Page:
Every Ordinance of Man. - "Some reader may quote 1 Peter 2:13 as opposed to this. It says, "Submit yourselves to every ordinance of man for the Lord's sake." Others may say that we are to submit to every ordinance except when it is opposed to God's law. No exception, however, is implied, nor is any necessary. Neither does the text teach obedience to human laws that contradict God's law. The error arises from a misapprehension of the word "ordinance." It is supposed that this word means "law," but a careful reading will show anybody that this supposition is a mistake. Let us read the 13th and 14th verses carefully: "Submit yourselves to every ordinance [Greek, creation] of man for the Lord's sake." Well, what are these ordinances or creations to which we are to be subject? It makes no difference; to all, "whether it be to the king, as supreme; or unto governors, as unto them that are sent by him." It is very clear that the text says nothing whatever about laws, but only about rulers. The exhortation is precisely the same as that in the 13th of Romans.
             Submissive yet Disobedient. - Let the reader follow on in the chapter last quoted from, and he will see that the submission enjoined does not involve obedience to wicked laws. We are exhorted: "Honour all men. Love the brotherhood. Fear God. Honour the king." We are to be subject to rightful authority, whether the exerciser of that authority be good and gentle, or froward. Then come the words, "For this is thankworthy, if a man for conscience toward God endure grief, suffering wrongfully." 1 Peter 2:17-19. Now a man could not for conscience toward God endure grief, suffering wrongfully, unless conscience toward God had compelled him to disobey some command laid upon him. This statement, immediately following the exhortation to be submissive, plainly shows that disobedience is contemplated as a probability when those in authority are "froward." This is emphasized by the reference to Christ, who suffered wrongfully, yet made no resistance. "He was oppressed, and He was afflicted, yet He opened not His mouth; He is brought as a lamb to the slaughter, and as a sheep before her shearers is dumb, so He opened not His mouth." Isa. 53:7. He was condemned for His loyalty to the truth, which He would not compromise in the least, and yet He was submissive to the authority of the rulers. The apostle says that in this He left us an example, that we should follow in His steps. {March 21, 1895 EJW, PTUK 180.7}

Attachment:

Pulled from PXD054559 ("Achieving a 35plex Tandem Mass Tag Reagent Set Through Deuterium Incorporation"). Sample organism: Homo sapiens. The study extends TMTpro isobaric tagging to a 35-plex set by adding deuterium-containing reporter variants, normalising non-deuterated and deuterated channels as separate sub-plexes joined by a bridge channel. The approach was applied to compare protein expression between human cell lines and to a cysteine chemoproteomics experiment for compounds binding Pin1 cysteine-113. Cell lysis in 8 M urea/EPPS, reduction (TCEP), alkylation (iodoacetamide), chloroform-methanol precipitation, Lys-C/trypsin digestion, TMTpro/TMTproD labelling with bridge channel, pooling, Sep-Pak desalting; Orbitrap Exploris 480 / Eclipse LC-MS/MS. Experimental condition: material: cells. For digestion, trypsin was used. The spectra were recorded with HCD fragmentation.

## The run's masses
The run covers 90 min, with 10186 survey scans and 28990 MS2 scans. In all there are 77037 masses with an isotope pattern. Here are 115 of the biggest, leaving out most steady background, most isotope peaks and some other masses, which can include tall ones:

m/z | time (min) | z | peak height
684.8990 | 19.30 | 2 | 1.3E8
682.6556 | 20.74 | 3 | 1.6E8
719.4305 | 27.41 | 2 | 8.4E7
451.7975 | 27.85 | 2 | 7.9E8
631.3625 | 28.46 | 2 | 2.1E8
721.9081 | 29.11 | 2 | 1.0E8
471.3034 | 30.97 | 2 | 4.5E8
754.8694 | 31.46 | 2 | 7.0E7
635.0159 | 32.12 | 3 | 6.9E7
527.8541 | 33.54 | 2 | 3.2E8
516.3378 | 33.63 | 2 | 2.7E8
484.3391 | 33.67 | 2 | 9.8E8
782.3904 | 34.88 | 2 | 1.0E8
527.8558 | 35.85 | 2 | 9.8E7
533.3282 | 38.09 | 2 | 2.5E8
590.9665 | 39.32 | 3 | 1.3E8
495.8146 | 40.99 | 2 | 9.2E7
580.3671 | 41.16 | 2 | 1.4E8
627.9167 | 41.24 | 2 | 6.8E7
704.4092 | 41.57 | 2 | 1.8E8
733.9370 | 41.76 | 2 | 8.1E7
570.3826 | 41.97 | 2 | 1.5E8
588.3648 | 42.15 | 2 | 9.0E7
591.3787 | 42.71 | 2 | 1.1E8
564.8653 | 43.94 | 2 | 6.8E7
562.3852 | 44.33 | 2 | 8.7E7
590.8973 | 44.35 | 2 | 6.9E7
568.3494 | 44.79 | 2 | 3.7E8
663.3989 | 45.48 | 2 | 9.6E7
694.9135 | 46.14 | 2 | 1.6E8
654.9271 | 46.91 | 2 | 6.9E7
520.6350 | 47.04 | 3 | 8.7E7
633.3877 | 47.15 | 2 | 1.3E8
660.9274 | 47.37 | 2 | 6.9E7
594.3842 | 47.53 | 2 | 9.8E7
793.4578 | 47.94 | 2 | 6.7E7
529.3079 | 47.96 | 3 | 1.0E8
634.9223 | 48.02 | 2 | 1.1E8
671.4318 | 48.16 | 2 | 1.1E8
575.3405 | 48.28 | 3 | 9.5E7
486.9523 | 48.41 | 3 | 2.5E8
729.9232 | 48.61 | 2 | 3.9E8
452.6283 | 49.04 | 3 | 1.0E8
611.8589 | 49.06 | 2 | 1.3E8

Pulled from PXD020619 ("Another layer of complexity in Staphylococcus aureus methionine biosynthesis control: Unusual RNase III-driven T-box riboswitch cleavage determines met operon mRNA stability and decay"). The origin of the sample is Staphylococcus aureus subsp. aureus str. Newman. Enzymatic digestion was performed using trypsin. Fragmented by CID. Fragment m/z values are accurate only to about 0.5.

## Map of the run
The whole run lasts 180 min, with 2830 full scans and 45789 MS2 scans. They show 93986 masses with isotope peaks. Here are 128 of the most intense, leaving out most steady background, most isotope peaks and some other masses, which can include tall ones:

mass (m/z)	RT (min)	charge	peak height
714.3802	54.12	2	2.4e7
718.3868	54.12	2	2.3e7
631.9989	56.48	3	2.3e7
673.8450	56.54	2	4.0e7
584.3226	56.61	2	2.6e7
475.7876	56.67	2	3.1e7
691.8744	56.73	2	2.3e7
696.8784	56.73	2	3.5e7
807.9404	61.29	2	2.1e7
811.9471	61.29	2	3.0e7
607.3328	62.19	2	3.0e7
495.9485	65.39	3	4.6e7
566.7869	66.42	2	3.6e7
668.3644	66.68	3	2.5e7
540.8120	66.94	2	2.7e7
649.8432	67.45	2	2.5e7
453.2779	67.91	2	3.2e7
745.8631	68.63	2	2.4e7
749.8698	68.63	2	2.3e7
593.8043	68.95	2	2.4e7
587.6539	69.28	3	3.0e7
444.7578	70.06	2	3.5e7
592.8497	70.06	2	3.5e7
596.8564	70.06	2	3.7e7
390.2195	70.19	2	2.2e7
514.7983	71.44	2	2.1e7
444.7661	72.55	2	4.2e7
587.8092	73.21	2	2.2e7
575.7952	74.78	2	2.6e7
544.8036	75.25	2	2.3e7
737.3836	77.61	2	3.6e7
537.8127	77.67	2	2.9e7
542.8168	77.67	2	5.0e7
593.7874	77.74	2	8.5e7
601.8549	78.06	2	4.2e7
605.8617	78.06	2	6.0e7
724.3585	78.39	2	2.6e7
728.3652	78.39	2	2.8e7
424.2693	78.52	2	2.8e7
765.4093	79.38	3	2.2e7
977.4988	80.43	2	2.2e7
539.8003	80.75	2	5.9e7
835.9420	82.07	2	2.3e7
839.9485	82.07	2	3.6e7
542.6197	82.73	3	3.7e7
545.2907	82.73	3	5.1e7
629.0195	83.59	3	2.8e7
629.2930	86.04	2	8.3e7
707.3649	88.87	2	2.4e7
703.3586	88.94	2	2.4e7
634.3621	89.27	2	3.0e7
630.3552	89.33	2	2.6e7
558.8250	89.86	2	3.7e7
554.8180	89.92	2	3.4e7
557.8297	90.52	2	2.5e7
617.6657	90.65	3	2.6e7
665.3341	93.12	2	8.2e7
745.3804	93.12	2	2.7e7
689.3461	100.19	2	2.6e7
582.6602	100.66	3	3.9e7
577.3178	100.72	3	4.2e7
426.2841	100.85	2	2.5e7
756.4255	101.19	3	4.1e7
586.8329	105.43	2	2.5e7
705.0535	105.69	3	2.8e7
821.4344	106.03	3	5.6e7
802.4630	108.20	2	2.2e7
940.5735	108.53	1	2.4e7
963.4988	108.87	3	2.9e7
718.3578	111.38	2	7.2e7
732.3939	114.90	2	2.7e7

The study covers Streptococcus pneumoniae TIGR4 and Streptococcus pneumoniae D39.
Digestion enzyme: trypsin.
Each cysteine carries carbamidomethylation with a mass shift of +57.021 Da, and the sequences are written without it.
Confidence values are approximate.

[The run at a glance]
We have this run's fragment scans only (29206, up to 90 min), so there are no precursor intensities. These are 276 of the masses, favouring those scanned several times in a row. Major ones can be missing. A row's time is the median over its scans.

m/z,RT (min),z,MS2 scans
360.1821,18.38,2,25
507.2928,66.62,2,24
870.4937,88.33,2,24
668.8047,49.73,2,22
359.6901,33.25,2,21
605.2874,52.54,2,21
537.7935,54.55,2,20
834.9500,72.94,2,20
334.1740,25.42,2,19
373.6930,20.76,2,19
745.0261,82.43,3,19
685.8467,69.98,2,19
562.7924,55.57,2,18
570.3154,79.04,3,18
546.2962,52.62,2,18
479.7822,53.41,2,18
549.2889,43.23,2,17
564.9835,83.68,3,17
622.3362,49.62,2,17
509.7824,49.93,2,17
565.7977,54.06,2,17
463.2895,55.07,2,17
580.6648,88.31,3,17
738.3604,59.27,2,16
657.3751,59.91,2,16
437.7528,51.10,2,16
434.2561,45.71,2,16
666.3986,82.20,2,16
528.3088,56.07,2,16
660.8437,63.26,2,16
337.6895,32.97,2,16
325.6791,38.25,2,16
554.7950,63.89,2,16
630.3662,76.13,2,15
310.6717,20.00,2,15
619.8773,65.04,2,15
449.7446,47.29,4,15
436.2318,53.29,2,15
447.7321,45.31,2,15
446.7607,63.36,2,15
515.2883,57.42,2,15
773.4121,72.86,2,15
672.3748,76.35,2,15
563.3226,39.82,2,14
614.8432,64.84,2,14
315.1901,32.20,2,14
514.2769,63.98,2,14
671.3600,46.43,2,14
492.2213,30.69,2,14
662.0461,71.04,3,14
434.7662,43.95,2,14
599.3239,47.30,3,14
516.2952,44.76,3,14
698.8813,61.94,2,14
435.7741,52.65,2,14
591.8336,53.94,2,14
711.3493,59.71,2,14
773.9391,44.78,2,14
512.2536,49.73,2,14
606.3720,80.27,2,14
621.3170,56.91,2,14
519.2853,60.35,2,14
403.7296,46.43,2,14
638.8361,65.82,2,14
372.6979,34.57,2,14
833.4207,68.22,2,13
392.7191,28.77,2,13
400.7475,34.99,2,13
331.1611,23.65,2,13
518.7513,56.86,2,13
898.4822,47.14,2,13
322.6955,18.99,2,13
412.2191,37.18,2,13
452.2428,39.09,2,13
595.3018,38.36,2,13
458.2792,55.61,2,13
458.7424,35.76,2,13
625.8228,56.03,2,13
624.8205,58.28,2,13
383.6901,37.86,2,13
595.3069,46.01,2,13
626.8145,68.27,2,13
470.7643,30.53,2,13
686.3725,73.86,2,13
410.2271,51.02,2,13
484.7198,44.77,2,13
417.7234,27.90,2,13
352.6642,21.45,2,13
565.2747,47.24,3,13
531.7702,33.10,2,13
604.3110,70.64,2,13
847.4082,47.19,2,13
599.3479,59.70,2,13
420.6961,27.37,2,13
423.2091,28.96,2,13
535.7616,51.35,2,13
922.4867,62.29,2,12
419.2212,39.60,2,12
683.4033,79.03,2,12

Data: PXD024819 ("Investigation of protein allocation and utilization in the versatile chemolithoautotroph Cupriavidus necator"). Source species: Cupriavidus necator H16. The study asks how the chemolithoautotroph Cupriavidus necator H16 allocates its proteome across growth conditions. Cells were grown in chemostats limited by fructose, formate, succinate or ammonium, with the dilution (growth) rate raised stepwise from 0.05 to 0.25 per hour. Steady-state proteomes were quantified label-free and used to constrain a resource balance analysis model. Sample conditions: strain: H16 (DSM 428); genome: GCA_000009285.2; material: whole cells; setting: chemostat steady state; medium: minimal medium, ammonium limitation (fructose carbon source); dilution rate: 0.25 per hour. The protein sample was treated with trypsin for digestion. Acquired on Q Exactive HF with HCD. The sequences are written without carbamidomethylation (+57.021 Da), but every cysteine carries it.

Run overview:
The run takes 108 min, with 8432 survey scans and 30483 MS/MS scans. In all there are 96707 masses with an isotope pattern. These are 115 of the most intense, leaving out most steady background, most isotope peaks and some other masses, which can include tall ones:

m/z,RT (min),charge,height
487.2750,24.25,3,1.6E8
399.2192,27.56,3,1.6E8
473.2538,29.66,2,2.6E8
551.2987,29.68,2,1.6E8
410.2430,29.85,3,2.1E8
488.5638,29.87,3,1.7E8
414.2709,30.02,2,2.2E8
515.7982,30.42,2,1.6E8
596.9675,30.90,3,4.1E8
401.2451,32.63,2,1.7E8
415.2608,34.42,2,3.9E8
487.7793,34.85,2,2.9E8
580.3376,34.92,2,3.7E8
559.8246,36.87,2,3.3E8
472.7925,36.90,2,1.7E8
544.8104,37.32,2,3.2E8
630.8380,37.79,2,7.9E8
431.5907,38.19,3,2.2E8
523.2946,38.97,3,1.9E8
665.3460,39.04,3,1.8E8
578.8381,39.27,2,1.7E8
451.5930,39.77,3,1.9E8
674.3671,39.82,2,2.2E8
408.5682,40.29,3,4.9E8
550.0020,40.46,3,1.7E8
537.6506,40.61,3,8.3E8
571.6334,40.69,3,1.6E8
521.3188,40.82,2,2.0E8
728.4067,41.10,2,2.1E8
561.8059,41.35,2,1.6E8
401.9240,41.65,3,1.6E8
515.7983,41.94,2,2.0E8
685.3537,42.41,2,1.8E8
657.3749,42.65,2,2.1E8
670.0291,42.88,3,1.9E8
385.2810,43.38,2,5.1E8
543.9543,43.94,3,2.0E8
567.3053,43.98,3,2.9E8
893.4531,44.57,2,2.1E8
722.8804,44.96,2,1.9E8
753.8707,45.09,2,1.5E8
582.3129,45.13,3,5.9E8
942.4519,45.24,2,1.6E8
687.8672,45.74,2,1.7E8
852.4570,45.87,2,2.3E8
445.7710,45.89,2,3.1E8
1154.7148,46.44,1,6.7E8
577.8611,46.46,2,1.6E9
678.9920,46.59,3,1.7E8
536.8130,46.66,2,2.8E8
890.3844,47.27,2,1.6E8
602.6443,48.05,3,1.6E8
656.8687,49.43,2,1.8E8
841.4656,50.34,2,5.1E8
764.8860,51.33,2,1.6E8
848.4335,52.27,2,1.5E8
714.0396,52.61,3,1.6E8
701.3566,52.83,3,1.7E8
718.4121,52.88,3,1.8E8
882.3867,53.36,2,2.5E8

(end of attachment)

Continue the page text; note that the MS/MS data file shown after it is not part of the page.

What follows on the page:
Christians and Civil Government. - "For our citizenship is in heaven; from whence also we wait for the Saviour, the Lord Jesus Christ." Phil. 3:20. Those who through Christ have access by one Spirit unto the Father "are no more strangers and foreigners, but fellow-citizens with the saints, and of the household of God." Eph. 2:19. Let every man concern himself with the affairs of his own country, and not with those of another. For an American to come to England and presume to lecture Parliament for the way in which it conducts the business of Government, or for an Englishman to go to America and distinguish himself by his advice to the authorities, would be the height of impertinence. But if they should begin actively to interfere in the conduct of public affairs, or should stand for office, they would speedily be shown that they had no business there. Let them become naturalised, and then they may speak and act as much as they please; but then they must hold their peace if they return to the country to which they once owned allegiance. No man can be active in the affairs of two governments at the same time.
             This applies to the Government of heaven as related to earthly governments, as well as to different countries on earth. The one who is a citizen of the heavenly country has no business to meddle with the affairs of earthly governments. He must leave that business to those who acknowledge this earth to be their home. If earthly rulers think to regulate the affairs pertaining to the kingdom of God, they are guilty of gross presumption, to say the least. But if they may not of right presume to regulate the affairs of the kingdom of heaven, much less may the citizens of heaven interfere in the affairs of earthly kingdoms. {March 21, 1895 EJW, PTUK}
~Bob Hunsaker